That said, if Katrina is the most qualified applicant I hope she will be appointed. I have a feeling though that there will be applicants who have a longer history of activism and constructive service to the local community.

I did NOT say that Mark won his election because he is gay Tom. But surely you would agree that the gay and lesbian community are happy to have someone on council who they feel represents their interests.

I will agree with your last statement. I imagine you even know who at least one of those applicants will be.


I would support Will if he was the most qualified candidate. He received almost 10% more of the vote than Katrina did, and the fact that he received about 40% of the vote in almost every precinct reflects the fact that he is not a special interest candidate, but rather one concerned about the best interests of all of Chapel Hill.

Voters were not asked to vote for four candidates, they were asked to vote for three. I am relatively confident that Cat DeVine would have finished fourth if voters had been able to choose four candidates. I don't think very many, if any people, were deciding whether to choose someone else or Katrina for their fourth choice and wishing that they had four votes so they could choose both.

Katrina finished a distant fourth in an election where voters were choosing three Aldermen. If anything the results show that Carrboro voters do NOT want Katrina, certainly not that they do.

I don't think Eric is saying that the NT residents are a racial or oppressed minority. I think he (and others) are asking people to think outside the box on representation issues.
In 1979 or 1981, after an unpopular annexation of Barrington Hills (viewed then as the "north") the residents in Barrington Hills (who had felt excluded from the process) organized, and supported a slate of candidates who were antithetical to the then current progressive board. One of the reasons they won a low turnout election is that they were motivated and their supporters voted in MUCH higher numbrs than the average Carrboro resident.


I'm sure the gay and lesbian community is happy to have Mark on there, and I'm sure many racial minorities are glad that Bill Thorpe was elected. The difference between the two of them and Katrina though is that they ran campaigns that were appealing to a wide enough swath of the community to get them elected, whereas Katrina did not.


Being mostly absorbed with Chapel Hill politics I really have no idea who would be interested in filling this vacancy. Were you referring to someone in particular who you think or have heard will be one of the applicants?

Just wanted to add to the mix the back-and-forth going on The Bullhorn (Chris Cameron's blog) at the Daily Tar Heel:


Representation is an interesting and elusive notion. Help me understand your views. If you have some time I would like you to answer two questions, please.

1) Does someone have to come from the annexed area to adequately represent it?

2) What is the test to determine whether a group requires "in-kind representation"?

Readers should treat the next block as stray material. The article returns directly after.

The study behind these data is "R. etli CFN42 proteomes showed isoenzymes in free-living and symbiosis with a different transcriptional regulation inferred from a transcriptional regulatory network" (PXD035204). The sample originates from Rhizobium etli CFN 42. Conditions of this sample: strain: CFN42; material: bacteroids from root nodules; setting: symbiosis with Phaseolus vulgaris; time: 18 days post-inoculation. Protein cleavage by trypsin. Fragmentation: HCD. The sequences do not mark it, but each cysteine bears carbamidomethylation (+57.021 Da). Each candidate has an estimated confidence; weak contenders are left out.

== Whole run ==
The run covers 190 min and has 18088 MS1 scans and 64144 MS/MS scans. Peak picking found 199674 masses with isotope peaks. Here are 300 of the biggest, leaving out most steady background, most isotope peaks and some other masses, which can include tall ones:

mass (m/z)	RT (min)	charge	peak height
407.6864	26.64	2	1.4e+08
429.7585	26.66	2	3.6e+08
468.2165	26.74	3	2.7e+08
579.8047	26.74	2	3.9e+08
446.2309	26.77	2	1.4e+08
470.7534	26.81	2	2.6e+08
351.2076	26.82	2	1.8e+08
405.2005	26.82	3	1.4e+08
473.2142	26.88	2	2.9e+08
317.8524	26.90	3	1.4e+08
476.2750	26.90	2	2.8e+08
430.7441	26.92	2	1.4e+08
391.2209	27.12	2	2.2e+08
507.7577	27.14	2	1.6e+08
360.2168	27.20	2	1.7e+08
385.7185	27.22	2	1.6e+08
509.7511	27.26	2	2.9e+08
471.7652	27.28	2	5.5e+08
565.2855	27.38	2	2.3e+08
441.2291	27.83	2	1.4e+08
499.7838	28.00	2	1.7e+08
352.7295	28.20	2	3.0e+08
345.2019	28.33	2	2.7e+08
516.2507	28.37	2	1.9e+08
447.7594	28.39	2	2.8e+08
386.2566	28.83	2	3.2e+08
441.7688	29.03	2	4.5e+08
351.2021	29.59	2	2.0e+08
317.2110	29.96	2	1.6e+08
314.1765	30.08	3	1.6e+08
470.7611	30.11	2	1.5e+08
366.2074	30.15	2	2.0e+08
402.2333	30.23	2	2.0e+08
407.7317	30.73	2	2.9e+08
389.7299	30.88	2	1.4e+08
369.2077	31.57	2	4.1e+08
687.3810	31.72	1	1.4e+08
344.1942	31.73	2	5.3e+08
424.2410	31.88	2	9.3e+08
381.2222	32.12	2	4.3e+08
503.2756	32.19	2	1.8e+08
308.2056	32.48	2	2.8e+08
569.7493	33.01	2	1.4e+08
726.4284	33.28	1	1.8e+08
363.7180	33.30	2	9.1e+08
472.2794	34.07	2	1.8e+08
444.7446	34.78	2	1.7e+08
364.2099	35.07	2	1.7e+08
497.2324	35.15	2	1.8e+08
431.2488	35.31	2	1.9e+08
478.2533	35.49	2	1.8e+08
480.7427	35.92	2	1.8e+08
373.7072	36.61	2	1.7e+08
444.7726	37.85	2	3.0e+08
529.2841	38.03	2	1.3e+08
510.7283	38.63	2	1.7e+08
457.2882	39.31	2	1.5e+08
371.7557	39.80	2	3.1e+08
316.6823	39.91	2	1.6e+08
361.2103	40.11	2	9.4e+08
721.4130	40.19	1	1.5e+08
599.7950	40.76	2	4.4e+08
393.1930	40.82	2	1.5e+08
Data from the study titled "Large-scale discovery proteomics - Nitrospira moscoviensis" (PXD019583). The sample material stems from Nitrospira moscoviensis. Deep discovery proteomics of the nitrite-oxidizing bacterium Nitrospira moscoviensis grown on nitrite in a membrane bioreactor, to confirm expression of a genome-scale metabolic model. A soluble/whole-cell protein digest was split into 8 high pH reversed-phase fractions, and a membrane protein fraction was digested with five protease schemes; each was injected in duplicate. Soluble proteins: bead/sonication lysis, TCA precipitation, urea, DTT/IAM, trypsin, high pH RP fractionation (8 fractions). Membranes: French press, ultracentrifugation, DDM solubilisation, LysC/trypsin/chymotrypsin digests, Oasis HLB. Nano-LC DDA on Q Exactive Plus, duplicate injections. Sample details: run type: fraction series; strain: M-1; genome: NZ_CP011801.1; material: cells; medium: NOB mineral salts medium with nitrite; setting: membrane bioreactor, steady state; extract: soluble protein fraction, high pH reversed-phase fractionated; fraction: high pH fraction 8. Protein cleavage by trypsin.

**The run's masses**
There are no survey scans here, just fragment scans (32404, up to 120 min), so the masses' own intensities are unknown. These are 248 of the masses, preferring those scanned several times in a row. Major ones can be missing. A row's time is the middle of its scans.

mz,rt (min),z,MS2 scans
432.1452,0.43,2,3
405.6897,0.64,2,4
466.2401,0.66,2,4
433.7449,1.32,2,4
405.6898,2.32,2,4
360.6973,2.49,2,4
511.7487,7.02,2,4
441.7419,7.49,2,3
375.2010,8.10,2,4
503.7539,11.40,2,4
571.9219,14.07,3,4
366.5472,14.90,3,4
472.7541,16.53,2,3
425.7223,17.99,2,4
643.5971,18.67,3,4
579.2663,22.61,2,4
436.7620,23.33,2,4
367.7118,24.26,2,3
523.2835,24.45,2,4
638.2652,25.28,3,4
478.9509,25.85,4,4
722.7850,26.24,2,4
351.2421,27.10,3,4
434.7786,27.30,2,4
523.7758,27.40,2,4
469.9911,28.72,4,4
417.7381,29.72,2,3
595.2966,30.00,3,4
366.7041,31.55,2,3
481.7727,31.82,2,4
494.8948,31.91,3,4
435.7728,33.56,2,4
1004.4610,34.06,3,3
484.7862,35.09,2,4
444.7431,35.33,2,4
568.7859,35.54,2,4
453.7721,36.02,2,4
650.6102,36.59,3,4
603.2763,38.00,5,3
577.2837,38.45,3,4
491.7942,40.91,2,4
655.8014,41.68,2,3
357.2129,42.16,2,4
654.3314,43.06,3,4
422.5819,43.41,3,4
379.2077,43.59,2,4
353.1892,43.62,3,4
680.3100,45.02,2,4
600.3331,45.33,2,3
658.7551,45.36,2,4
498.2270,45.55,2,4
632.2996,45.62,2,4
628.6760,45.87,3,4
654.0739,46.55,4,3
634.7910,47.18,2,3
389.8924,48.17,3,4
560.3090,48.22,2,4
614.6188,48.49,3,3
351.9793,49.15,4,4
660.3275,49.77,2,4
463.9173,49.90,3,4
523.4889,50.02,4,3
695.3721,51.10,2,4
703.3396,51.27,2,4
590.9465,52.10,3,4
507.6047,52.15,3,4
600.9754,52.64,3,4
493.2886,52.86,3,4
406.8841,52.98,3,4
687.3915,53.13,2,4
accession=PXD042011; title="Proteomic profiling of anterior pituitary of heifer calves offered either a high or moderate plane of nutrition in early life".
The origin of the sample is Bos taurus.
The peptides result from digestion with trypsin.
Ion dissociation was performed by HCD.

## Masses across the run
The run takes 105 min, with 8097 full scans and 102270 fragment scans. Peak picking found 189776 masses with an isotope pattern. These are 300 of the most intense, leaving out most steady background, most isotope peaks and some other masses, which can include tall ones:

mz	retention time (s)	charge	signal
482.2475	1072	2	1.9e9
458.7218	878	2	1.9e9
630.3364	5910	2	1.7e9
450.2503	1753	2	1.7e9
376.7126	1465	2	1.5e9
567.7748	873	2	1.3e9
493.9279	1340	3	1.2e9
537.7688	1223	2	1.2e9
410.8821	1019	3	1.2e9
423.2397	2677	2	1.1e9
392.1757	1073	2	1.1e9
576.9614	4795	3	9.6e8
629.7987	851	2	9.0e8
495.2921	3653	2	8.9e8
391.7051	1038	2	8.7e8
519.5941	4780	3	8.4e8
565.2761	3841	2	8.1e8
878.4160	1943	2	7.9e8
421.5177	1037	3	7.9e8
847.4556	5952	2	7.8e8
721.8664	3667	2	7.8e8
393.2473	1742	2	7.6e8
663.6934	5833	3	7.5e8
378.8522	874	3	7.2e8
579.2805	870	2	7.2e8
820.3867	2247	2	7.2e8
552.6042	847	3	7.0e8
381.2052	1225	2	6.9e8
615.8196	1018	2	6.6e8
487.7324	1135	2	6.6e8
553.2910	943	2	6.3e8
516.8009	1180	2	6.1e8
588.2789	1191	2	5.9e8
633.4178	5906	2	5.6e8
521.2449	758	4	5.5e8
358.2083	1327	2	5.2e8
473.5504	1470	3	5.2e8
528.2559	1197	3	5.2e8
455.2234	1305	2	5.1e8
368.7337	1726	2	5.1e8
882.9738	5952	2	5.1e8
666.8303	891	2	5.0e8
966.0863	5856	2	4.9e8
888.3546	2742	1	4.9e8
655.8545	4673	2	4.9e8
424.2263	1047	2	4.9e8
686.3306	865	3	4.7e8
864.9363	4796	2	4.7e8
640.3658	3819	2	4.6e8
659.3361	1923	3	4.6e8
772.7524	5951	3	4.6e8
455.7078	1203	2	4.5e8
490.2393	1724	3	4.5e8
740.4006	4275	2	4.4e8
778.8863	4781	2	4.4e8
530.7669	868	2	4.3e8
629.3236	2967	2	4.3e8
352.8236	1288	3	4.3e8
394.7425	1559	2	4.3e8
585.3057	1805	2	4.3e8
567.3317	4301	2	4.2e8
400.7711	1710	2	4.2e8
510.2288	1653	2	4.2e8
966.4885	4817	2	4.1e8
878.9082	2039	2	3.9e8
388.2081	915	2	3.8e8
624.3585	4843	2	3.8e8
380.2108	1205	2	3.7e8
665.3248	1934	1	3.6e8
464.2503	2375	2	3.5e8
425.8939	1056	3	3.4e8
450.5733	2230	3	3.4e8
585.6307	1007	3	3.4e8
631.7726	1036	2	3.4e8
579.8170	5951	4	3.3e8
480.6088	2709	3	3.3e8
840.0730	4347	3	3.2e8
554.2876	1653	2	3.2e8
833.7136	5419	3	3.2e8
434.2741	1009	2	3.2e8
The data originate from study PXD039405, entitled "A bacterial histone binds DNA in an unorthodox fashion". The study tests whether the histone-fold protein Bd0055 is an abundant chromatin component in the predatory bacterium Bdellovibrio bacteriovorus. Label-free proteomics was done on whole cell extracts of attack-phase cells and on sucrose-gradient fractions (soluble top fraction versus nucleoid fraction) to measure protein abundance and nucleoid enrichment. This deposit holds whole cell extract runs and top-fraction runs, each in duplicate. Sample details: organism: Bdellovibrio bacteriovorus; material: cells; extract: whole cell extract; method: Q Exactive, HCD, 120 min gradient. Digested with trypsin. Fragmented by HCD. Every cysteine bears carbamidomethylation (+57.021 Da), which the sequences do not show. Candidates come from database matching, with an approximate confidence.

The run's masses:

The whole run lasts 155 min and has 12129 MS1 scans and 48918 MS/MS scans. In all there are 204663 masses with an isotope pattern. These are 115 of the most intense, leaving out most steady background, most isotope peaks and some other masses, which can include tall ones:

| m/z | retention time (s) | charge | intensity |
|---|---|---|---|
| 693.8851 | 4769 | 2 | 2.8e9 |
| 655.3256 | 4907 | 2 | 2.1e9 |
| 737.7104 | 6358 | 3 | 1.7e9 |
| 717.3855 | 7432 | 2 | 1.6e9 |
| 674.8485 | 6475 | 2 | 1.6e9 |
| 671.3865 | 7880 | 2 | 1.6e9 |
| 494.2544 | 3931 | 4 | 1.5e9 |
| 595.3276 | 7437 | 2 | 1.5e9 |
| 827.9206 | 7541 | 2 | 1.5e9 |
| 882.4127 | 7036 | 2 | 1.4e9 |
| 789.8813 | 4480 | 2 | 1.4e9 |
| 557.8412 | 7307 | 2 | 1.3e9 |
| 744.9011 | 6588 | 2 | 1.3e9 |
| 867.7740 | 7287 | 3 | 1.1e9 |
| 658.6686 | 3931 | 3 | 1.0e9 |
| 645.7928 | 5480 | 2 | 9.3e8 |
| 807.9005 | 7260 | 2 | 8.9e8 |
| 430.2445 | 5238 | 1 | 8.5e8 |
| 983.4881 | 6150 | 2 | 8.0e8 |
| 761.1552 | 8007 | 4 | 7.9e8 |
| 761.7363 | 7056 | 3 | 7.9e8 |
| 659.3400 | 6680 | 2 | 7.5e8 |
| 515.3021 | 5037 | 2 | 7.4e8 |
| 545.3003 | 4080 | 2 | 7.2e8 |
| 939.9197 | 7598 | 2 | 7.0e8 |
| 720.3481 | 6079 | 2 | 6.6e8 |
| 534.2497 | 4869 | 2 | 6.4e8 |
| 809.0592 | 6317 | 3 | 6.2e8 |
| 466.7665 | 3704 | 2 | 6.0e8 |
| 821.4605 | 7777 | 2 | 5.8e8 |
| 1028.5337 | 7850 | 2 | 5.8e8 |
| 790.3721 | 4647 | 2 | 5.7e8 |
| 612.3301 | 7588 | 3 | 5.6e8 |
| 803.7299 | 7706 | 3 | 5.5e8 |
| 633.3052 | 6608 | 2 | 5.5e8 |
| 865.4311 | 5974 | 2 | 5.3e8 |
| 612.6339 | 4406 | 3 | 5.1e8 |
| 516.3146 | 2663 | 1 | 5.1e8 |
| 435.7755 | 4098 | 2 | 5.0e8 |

("In-kind representation" is a term of art I made up--which makes it one hell of a term of art! It means the kind of representation where someone from a group actually represents a group. Let me explain: John Herrera portrayed himself as a representative of the Hispanic community by virtue of being Hispanic. As a Hispanic he would be, in my little lexicographic made-up world, an in-kind representative.)

Now some people might accuse me of trying to trip you up. Actually, knowing the answer to these questions would clarify a lot of things in my mind. In that spirit, I invite anyone who has answers to these questions to weigh in.


When talking about representation, I think it is much more similar to the discussions about district representation on the BOCC. Local government is about local issues, where a road goes, or how new development will affect an existing neighborhood. I would posit that someone who lives in that area and knows what the traffic is like at different times of day, or where kids tend to play etc. can give better representation and better insight to the entire board than someone who rarely if ever spends time there.

Most of the projects, and most of the large agenda items facing the board in the next few years are happening in the part of Carrboro north of Homestead Rd. When I talk about representation of northern neighborhoods, that is what I'm talking about.

There is also a difference in priorities amongst those 27516ers who moved into their homes for the school system( and maybe even a particular school), and those who chose Carrboro over Chapel Hill for its cultural amenities. Negotiating a town budget that addresses the priorities of these two different demographics fairly is pretty tough if no one from the former group is in the room.


Since you've asked questions of Katrina, please allow me to ask a one of question of you.

Did you place any value in coming in 4th in this election? In other words, did it ever occur to you that if you couldn't finish in the top 3 that 4th place might serve a similar purpose?

Here I go again...

Terri, you say. "Cole Store had the highest turnout of any Carrboro district."

Here are Gerry's calculations from the Deck Chairs thread:

Carrboro Voter Turnout Statistics
Precinct Total Voted Total Registered Percent Voted
Absentee 358 NA NA
Carrboro 298 1523 19.57%
Coles Store 264 686 38.48%
Damascus 71 1872 3.79%
Lions Club 274 2828 9.69%
North Carrboro 580 2327 24.92%
OWASA 167 3070 5.44%
Town Hall 295 1803 16.36%
Provisional 0 NA NA
Total 2307 14109 16.35%

The 38.4% is wrong. It is based on a fallacious number. (Most likely the true Carrboro voter % turnout for Coles Store is closer to 16%.) If you insist on believing the 38.4% number than you must also believe that A) there were 264 Carrboro voters and only 108 of them bothered to vote for mayor, and B) almost every Coles Store Carrboro voter one shot on the aldermen vote (264 Carrboro voters, 274 votes cast for aldermen)

Mary, I spoke with the BOE about that odd 264 #. I was told the board is meeting tomorrow to certify the results and will look into this question.